Blatter Not Traveling To Canada Orlando City To Own USL Club Emmert's Compensation Reached $1.8M In '13 UFC, Reebok Introduce Fight Kit Classified Advertisements Fifth Third Bank Signs Deal With Daytona Int'l Hurricanes' Karmanos Elected To Hockey HOF Charlotte Considers MLS Stadium Plan Phillies' MacPhail To Observe For First Few Months NASCAR Teams Look For Long-Term Value
SBD/August 3, 2012/Olympics
Extra Taxpayer Money Needed To Ready Olympic Stadium For EPL Club After Games
Published August 3, 2012
TOO LATE TO CHANGE ANYTHING: The GUARDIAN's Simon Jenkins writes the London Games are "fine," and the facilities at Stratford are "as good as ever." But when he rhetorically asks whether the Games are worth $14B cost to hold them, he answers, "No, of course not. The Games was never worth that." The Olympics "seems enjoyable and remarkably scandal-free," but more "worrying is the impact on political discourse." To quarrel with "any feature of the game is to be a whingeing, unpatriotic naysayer." But the city of London "will not recover the cost of the Olympics and may as well forget it." Having spent the money, London residents "should at least lie back and enjoy" the Games, but also "should stop pretending." The "real victims of London's mind-numbing mendacity will be the poor and hapless citizens of Rio in 2016," as they " really cannot afford it" (GUARDIAN, 8/3).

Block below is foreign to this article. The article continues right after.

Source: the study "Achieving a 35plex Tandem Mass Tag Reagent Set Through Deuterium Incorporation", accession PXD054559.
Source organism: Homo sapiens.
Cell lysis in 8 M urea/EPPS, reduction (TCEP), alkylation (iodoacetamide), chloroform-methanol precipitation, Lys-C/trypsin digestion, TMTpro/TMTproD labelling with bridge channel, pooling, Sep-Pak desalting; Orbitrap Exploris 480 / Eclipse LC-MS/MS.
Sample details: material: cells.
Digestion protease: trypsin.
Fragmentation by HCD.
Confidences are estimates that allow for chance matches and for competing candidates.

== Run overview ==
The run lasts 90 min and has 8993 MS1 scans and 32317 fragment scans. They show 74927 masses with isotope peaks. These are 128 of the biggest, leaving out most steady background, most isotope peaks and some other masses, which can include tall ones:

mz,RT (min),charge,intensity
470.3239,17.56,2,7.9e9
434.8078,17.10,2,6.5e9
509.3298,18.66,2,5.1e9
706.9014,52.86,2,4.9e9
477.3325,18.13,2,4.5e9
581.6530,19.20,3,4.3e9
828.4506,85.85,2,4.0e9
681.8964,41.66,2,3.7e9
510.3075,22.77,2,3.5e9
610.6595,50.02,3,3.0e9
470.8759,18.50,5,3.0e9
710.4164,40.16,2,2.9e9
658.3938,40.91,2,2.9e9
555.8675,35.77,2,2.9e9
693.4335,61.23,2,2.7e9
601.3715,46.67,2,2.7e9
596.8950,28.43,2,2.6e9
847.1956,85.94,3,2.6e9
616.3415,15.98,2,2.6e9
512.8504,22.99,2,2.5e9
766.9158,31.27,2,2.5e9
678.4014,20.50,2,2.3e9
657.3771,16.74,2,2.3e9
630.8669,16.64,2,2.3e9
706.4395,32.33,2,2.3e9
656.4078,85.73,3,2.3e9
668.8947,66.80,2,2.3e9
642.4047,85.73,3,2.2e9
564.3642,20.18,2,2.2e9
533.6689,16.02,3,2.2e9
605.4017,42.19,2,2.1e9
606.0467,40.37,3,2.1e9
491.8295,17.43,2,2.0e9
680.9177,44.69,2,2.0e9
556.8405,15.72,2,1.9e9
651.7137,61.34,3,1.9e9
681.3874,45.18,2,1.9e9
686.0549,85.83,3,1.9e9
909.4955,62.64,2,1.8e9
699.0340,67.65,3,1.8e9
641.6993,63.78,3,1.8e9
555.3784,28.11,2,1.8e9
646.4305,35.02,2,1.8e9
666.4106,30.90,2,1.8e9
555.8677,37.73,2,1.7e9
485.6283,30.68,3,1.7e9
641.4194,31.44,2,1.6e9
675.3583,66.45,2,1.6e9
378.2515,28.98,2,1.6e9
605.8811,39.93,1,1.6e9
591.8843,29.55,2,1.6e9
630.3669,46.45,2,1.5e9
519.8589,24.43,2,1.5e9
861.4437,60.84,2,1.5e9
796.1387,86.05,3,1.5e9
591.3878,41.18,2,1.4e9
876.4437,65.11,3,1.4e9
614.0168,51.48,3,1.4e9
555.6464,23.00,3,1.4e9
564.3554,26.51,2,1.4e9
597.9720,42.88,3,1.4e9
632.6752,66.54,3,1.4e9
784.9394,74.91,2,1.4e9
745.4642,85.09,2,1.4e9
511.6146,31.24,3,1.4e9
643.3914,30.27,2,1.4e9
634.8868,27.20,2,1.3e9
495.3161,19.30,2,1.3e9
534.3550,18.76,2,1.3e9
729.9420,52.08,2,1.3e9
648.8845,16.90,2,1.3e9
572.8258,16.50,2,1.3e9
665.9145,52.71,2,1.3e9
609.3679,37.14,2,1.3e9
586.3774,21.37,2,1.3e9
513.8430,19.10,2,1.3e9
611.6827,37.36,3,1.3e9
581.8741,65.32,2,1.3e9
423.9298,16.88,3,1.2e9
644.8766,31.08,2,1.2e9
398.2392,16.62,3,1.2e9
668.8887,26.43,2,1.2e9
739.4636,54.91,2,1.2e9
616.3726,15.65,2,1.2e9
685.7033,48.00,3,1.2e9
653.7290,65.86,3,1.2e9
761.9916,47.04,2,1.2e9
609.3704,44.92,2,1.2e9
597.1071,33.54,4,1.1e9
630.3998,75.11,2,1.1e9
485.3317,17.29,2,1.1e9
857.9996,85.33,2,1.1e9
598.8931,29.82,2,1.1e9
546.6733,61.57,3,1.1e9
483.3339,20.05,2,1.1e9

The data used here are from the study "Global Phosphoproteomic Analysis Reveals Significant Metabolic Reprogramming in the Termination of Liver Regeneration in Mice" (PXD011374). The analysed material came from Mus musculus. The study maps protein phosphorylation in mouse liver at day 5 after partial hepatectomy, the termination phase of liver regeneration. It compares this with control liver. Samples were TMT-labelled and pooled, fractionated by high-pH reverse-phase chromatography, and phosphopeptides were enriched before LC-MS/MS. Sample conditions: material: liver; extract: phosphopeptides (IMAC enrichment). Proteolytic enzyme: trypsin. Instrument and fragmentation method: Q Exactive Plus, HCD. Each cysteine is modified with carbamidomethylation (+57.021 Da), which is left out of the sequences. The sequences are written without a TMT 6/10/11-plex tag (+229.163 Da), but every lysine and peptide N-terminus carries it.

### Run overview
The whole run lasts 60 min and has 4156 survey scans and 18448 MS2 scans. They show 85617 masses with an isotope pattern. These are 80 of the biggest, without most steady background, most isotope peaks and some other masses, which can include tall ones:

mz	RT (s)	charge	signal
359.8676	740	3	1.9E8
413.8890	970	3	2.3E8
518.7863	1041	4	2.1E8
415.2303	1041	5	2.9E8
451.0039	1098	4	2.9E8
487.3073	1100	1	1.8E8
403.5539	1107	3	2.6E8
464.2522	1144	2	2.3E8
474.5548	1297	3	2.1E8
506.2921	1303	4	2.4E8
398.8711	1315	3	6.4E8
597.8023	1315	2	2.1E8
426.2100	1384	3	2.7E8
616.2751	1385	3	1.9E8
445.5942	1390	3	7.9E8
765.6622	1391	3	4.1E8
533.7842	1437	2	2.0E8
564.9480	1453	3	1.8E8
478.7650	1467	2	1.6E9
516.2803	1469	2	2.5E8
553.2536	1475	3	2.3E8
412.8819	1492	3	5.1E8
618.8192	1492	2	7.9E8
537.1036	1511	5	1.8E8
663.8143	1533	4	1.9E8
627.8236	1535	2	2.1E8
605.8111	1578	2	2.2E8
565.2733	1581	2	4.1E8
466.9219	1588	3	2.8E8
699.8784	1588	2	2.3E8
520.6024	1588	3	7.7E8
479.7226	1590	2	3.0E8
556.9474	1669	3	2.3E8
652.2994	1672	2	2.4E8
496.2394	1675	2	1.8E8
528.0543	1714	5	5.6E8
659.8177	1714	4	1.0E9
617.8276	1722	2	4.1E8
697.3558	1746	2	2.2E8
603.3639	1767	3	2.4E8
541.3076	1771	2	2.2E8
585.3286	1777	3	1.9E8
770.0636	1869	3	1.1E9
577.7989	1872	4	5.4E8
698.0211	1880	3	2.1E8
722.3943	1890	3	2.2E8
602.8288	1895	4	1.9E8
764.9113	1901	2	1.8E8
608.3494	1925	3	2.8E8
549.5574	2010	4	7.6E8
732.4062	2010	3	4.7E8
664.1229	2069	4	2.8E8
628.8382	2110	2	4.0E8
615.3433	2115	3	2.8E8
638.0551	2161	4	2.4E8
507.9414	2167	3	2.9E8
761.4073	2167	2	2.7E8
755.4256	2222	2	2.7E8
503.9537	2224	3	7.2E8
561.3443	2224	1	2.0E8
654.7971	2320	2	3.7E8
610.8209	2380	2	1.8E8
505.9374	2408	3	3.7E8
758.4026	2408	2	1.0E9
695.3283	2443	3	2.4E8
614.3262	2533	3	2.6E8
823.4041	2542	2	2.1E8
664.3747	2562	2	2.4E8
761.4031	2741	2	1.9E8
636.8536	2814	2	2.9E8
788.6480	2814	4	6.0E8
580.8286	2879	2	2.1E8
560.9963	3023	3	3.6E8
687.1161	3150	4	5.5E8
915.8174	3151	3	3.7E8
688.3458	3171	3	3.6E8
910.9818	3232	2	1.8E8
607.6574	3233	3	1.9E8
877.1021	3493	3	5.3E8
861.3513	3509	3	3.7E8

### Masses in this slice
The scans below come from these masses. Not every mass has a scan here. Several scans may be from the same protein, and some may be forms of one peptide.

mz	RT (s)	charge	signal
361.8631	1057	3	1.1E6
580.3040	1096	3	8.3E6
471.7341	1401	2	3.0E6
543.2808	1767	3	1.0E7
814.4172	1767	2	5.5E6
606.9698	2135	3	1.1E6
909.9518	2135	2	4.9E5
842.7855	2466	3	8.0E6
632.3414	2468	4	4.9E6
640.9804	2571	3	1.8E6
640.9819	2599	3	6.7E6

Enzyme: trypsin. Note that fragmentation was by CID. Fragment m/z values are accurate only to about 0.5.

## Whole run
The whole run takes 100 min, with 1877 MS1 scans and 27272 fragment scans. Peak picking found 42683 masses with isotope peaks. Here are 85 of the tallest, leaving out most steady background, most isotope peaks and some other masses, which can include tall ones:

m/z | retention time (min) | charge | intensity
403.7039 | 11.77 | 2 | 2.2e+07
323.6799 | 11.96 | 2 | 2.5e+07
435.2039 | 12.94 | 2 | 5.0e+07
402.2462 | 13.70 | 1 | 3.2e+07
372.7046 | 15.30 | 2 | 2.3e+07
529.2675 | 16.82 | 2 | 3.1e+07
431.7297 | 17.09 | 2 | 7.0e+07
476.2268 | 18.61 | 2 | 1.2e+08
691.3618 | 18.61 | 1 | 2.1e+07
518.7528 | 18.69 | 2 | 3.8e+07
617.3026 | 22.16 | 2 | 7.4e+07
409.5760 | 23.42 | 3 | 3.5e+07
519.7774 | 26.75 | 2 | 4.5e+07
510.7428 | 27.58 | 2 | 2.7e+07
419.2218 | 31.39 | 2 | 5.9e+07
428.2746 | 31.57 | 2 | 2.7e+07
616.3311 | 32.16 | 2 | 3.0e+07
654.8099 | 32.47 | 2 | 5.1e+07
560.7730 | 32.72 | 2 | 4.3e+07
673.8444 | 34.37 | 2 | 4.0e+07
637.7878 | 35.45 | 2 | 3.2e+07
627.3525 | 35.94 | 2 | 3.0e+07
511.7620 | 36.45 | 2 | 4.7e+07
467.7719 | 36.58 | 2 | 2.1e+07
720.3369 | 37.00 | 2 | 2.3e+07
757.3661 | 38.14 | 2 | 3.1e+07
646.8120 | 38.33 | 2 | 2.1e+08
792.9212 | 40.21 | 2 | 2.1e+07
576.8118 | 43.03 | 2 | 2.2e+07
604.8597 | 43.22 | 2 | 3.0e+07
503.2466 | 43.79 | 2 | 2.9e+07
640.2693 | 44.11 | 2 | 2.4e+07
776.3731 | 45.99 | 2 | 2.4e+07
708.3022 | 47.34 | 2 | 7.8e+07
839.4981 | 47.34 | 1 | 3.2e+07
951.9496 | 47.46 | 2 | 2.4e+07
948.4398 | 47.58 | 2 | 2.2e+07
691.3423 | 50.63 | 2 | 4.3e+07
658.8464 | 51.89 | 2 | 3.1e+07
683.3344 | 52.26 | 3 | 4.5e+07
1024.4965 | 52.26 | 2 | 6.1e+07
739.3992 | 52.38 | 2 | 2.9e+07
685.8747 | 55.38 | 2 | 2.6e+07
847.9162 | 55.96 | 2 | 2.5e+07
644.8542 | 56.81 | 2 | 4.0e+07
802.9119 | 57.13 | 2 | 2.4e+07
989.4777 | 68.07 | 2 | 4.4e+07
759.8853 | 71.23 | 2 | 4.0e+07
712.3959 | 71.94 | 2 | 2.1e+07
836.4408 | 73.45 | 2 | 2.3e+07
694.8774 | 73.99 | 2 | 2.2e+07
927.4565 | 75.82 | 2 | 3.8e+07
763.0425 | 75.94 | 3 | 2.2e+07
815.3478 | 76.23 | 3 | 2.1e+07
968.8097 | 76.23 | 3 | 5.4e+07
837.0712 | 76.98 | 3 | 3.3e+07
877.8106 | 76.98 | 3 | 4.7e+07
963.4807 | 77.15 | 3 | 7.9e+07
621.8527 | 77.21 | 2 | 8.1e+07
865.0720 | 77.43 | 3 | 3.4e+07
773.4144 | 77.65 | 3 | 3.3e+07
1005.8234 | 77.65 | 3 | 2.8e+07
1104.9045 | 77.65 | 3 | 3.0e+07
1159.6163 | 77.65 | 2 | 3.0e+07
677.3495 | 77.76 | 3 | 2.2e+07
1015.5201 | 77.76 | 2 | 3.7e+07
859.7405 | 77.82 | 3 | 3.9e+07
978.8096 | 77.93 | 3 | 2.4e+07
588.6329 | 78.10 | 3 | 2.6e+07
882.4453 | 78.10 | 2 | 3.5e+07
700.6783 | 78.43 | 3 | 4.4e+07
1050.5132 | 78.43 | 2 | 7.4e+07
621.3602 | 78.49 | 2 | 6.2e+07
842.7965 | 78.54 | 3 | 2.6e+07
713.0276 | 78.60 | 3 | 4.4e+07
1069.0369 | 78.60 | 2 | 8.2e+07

NO REAL TOURISM BUMP: CBS' Mark Phillips examined the economic impact on London during the Olympics, and he said, "It’s not exactly like they threw a party and nobody came. They’ve come alright, just not to the places people hoped they’d come.” Crowds have "tended to stay at the Games” and the “much-hyped bump in general tourism hasn’t happened." Phillips: "In fact, the opposite has happened. Tourism operators say business is way down. ... The surprising thing is this shouldn’t be a surprise. It happens almost all the time. For cities trying to make a name for themselves, the Olympics can be a draw, at least for the future. But for established world cities like London, there always seems to be a dropoff. People scared off by security fears or by jacked-up hotel prices.” New York Univ. Prof. of Urban Policy & Planning Mitchell Moss: “There’s a myth about the Olympics that somehow just having them is going to solve all the problems of the city. The Olympics historically have added to problems of cities.” Phillips said Great Britain’s “government and Olympic officials are saying take the long view, the image created by these Games will payoff in the end" (“CBS This Morning,” CBS, 8/3).